I see the person with the world’s lowest merit to fame ratio is out and about. I wonder what he has to say?
“A new generation of Christians is being called to help build a world in which God’s gift of life is welcomed, respected, and cherished — not rejected, feared as a threat and destroyed,” the pope told a congregation estimated by the organizers at 400,000 gathered at a Sydney racecourse and nearby park.
Yes, they’ll build a world where God’s “gifts” are welcome and denial of such things will be rejected, feared as a threat and destroyed. I look forward to it.
“In so many of our societies, side by side with material prosperity, a spiritual desert is spreading: an interior emptiness, an unnamed fear, a quiet sense of despair,” he warned.
The Pope knows this because of his extensive interaction with your average member of such societies, which is done via telepathy from the Vatican. I guess.
He said that in the absence of God, “what was ostensibly promoted as human ingenuity soon manifests itself as folly, greed and selfish exploitation.”
Well, it’s nice that he’s admitting there’s an absence of God in the Catholic church.
“Our world has grown weary of greed, exploitation and division,” the pope said, “of the tedium of false idols and piecemeal responses, and the pain of false promises.”
And now he’s explaining to us why we shouldn’t be Catholics. I’m sold!
Despite the presence of hundreds of thousands of young visitors, 125,000 of them from overseas, there was almost no trouble. The police reported only one arrest, of a young Australian Catholic who punched a demonstrator who was throwing condoms into a crowd of pilgrims to protest the church’s stand on birth control and its opposition to the use of condoms to prevent the spread of HIV/AIDS.
Really? Throwing condoms at people gets you decked? Presumably they weren’t used condoms…
But wait, that wasn’t the dumbest religious babbling of late. This might be worse:
King Abdullah of Saudi Arabia has called on followers of the world’s main religions to turn away from extremism and embrace a spirit of reconciliation.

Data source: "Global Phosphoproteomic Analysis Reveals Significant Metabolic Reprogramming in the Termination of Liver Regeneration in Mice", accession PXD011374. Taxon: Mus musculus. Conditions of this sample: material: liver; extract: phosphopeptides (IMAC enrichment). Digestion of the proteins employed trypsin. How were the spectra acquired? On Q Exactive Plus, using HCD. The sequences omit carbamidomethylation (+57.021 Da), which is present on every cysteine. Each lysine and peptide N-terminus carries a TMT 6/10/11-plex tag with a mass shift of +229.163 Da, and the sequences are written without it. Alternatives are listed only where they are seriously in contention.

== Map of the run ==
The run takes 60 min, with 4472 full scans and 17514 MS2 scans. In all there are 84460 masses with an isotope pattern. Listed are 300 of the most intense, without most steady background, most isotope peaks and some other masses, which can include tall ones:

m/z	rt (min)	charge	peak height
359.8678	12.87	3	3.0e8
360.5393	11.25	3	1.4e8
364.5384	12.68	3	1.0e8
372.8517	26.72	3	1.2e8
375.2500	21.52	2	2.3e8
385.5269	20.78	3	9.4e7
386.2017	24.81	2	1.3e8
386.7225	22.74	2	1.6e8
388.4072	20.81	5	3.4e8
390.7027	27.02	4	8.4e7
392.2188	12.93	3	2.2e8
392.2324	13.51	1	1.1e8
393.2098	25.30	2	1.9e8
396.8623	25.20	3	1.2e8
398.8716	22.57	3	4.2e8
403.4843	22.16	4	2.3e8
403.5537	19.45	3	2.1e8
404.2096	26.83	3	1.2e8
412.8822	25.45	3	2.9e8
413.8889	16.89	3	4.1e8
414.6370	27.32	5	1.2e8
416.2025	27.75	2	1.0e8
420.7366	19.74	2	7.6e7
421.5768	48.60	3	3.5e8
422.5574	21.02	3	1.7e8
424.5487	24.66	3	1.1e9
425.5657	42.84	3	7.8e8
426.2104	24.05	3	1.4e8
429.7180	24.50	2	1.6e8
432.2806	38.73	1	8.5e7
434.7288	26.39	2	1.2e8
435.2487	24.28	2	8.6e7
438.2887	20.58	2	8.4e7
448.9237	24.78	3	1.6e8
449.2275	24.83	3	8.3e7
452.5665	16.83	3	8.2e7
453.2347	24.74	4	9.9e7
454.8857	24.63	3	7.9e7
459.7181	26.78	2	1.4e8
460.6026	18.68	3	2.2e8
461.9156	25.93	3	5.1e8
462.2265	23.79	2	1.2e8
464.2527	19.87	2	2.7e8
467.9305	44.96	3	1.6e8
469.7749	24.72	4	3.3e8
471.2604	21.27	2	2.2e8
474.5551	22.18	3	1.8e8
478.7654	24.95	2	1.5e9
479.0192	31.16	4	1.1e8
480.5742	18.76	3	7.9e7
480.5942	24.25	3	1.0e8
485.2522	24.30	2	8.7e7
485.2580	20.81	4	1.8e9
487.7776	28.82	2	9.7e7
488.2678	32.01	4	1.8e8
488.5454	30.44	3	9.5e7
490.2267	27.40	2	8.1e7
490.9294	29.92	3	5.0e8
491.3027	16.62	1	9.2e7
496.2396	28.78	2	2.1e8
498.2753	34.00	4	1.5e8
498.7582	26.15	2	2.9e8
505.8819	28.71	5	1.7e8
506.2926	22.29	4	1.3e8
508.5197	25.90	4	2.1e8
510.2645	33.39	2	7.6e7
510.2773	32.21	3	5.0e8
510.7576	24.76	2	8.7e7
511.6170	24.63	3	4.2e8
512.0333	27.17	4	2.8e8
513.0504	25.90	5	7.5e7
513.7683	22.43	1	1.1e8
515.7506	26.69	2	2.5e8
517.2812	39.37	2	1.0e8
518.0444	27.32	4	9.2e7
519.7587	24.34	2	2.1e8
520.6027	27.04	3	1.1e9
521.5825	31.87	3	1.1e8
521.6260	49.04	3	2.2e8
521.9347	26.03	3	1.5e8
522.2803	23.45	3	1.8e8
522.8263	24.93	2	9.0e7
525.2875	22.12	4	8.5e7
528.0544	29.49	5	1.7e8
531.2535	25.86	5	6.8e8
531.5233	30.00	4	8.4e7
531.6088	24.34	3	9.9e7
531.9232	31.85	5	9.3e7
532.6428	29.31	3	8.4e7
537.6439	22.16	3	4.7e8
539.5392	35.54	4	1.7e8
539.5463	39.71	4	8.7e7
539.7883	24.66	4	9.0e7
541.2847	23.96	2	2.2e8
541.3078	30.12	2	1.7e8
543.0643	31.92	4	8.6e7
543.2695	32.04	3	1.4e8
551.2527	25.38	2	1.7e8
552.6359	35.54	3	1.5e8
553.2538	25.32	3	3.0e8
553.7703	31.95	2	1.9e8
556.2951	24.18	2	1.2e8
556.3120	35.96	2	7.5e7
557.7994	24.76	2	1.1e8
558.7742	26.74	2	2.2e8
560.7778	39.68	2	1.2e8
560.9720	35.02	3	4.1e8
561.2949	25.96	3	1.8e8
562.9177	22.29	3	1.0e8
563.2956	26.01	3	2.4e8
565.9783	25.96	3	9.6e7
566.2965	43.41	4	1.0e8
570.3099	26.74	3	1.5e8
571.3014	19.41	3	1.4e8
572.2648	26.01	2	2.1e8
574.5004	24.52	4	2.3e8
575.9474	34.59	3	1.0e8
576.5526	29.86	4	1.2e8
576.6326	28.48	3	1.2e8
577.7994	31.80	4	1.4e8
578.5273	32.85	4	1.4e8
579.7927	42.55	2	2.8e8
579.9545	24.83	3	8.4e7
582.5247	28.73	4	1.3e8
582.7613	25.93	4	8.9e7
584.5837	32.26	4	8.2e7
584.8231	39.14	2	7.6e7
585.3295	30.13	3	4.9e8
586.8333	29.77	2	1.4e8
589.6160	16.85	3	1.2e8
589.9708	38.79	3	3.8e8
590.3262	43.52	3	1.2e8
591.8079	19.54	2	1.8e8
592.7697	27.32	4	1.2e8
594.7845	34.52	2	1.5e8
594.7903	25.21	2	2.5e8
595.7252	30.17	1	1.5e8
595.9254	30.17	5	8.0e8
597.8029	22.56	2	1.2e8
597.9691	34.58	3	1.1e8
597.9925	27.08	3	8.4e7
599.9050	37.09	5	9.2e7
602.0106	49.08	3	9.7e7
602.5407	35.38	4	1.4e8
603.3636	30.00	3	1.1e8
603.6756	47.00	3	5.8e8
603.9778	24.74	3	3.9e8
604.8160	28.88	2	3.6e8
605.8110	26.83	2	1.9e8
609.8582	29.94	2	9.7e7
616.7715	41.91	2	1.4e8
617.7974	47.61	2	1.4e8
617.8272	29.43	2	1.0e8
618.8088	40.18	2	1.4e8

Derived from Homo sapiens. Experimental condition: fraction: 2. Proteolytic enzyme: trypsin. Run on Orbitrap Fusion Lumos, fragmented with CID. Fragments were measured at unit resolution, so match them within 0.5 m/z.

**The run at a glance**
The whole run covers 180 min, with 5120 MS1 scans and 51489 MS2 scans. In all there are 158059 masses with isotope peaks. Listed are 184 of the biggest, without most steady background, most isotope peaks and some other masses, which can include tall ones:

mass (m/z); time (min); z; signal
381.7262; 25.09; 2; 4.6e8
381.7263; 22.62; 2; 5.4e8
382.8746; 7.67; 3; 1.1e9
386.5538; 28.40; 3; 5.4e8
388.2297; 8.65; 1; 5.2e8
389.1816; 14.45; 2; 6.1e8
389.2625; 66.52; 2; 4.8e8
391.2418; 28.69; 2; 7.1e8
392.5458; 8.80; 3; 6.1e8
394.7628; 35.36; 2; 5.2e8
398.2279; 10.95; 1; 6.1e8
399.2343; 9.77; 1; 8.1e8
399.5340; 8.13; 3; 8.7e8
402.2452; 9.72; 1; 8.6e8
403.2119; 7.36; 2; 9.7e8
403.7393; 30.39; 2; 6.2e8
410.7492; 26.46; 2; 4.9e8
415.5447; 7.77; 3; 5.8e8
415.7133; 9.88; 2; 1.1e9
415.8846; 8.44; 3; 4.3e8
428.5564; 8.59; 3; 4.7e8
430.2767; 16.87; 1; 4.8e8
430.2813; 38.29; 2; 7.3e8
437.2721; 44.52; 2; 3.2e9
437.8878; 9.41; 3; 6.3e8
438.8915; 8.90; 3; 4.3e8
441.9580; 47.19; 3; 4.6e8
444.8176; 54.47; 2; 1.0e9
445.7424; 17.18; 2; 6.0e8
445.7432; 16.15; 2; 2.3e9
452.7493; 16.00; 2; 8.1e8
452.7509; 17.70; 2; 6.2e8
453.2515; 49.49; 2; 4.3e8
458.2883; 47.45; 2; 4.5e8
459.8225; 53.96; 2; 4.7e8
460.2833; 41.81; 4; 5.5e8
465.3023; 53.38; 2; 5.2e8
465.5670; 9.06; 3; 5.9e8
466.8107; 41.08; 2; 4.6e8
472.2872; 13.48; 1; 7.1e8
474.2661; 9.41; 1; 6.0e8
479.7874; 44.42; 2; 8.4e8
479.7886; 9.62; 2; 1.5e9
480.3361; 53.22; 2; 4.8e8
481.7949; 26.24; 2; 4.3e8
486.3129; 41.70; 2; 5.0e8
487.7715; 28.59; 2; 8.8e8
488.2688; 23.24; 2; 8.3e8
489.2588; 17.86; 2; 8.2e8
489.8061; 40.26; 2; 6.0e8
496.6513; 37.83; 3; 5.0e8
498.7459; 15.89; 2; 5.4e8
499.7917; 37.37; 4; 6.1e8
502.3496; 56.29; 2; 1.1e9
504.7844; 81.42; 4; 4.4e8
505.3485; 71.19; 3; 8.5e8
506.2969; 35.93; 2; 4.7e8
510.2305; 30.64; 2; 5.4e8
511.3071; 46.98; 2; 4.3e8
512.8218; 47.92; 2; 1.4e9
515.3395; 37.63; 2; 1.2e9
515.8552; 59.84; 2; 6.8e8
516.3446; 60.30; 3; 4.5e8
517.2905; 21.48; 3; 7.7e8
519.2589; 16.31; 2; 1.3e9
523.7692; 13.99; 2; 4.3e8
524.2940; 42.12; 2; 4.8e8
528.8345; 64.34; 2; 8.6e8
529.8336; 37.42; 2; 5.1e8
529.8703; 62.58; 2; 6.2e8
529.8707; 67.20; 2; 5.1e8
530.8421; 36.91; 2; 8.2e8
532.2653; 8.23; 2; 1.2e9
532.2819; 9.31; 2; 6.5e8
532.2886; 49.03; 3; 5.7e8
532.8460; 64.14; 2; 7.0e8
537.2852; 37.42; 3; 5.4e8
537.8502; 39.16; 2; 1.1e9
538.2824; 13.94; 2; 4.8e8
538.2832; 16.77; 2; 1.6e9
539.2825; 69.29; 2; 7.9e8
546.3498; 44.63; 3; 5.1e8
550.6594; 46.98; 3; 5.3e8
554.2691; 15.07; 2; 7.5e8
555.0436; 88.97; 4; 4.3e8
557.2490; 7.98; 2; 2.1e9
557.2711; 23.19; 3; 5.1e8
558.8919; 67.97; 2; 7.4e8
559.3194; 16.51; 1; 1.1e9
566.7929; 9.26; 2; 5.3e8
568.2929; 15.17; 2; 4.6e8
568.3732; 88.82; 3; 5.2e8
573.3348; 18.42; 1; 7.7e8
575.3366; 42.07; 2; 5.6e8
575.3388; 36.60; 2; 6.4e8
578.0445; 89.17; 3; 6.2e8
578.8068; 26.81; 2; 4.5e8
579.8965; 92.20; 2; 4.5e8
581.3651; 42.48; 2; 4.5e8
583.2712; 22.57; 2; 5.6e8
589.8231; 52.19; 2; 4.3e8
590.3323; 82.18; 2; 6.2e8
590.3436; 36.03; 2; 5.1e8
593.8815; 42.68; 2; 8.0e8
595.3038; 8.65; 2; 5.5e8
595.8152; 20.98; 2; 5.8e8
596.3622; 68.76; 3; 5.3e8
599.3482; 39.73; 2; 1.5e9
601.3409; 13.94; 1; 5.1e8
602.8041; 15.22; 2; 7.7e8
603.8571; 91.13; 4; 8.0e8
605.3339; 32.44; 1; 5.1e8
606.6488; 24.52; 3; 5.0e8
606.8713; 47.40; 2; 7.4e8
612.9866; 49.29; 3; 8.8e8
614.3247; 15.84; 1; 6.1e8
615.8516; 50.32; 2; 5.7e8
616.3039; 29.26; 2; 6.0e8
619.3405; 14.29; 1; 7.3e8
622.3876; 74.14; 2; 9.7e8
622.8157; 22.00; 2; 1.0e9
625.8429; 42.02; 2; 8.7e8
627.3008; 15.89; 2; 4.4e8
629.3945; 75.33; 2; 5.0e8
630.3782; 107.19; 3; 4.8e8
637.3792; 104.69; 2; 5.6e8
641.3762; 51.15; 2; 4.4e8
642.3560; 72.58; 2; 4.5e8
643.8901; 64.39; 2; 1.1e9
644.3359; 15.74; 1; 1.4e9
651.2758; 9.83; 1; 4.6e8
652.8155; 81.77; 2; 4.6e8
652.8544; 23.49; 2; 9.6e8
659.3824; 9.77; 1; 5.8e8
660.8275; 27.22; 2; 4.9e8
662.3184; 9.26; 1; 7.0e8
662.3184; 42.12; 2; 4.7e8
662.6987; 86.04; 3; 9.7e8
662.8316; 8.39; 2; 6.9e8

He said the great conflicts of history were not caused by religion, but by the misinterpretation of religion.
Yes, that’s the leader of Saudi Arabia promoting religious tolerance.
Man, he sounds just like those fluffy, moderate religious apologists, doesn’t he? It’s almost like those are just empty platitudes.
Regardless of the ridiculous controversy over the cover, this New Yorker article on Obama is worth reading.
It’s not flattering, but it’s by no means a negative article. The man is smart and he figured out how to work Chicago’s political landscape and propel himself into the U.S. Senate. He learned from mistakes and made it to the top. A bit ruthlessly, maybe, but politics isn’t for timid folks like myself. The story also does a good job showing just how absurd the allegations that he’s some kind of left wing radical are, as well.
It does cut against his idealistic message of hope change a little, though. He used Chicago’s political machine when he needed it, he didn’t try to change it. He didn’t push sweeping changes at any level. I’m tempted to say that’s really what the controversy over the cover is for – to redirect attention from this article – but it doesn’t seem like it’s worth the trouble.
UPDATE: Jesus, I should read these more carefully before I post them.
Seriously, is it November yet?
I’m trying and failing to not care about this election for at least a few more months. There’s pretty clearly nothing I can do to change anything about the way things are going (which seems ok, so far, but not where it should be, in my opinion), especially now. So I have to just sit back and watch the fake media scandals and awkward campaign responses. It’s not fun. I can barely muster enough energy to mock McCain’s failure at the Internets. Or even the unrelated matter of Bill Donahue’s claim that it’s hard to come up with a more vile act than desecrating a communion wafer. Mr. Donahue, meet Cardinal Law. I’m sure you’ll be fast friends.
On another subject, this song is awesome.
You know that McCain web ad that asks if you think we should meet unconditionally with anti-American foreign leaders? There’s a yes and a no box. I clicked on the yes box and I was taken to a McCain page asking for my email or my money. It’s surprising that McCain endorses that kind of thing, isn’t it?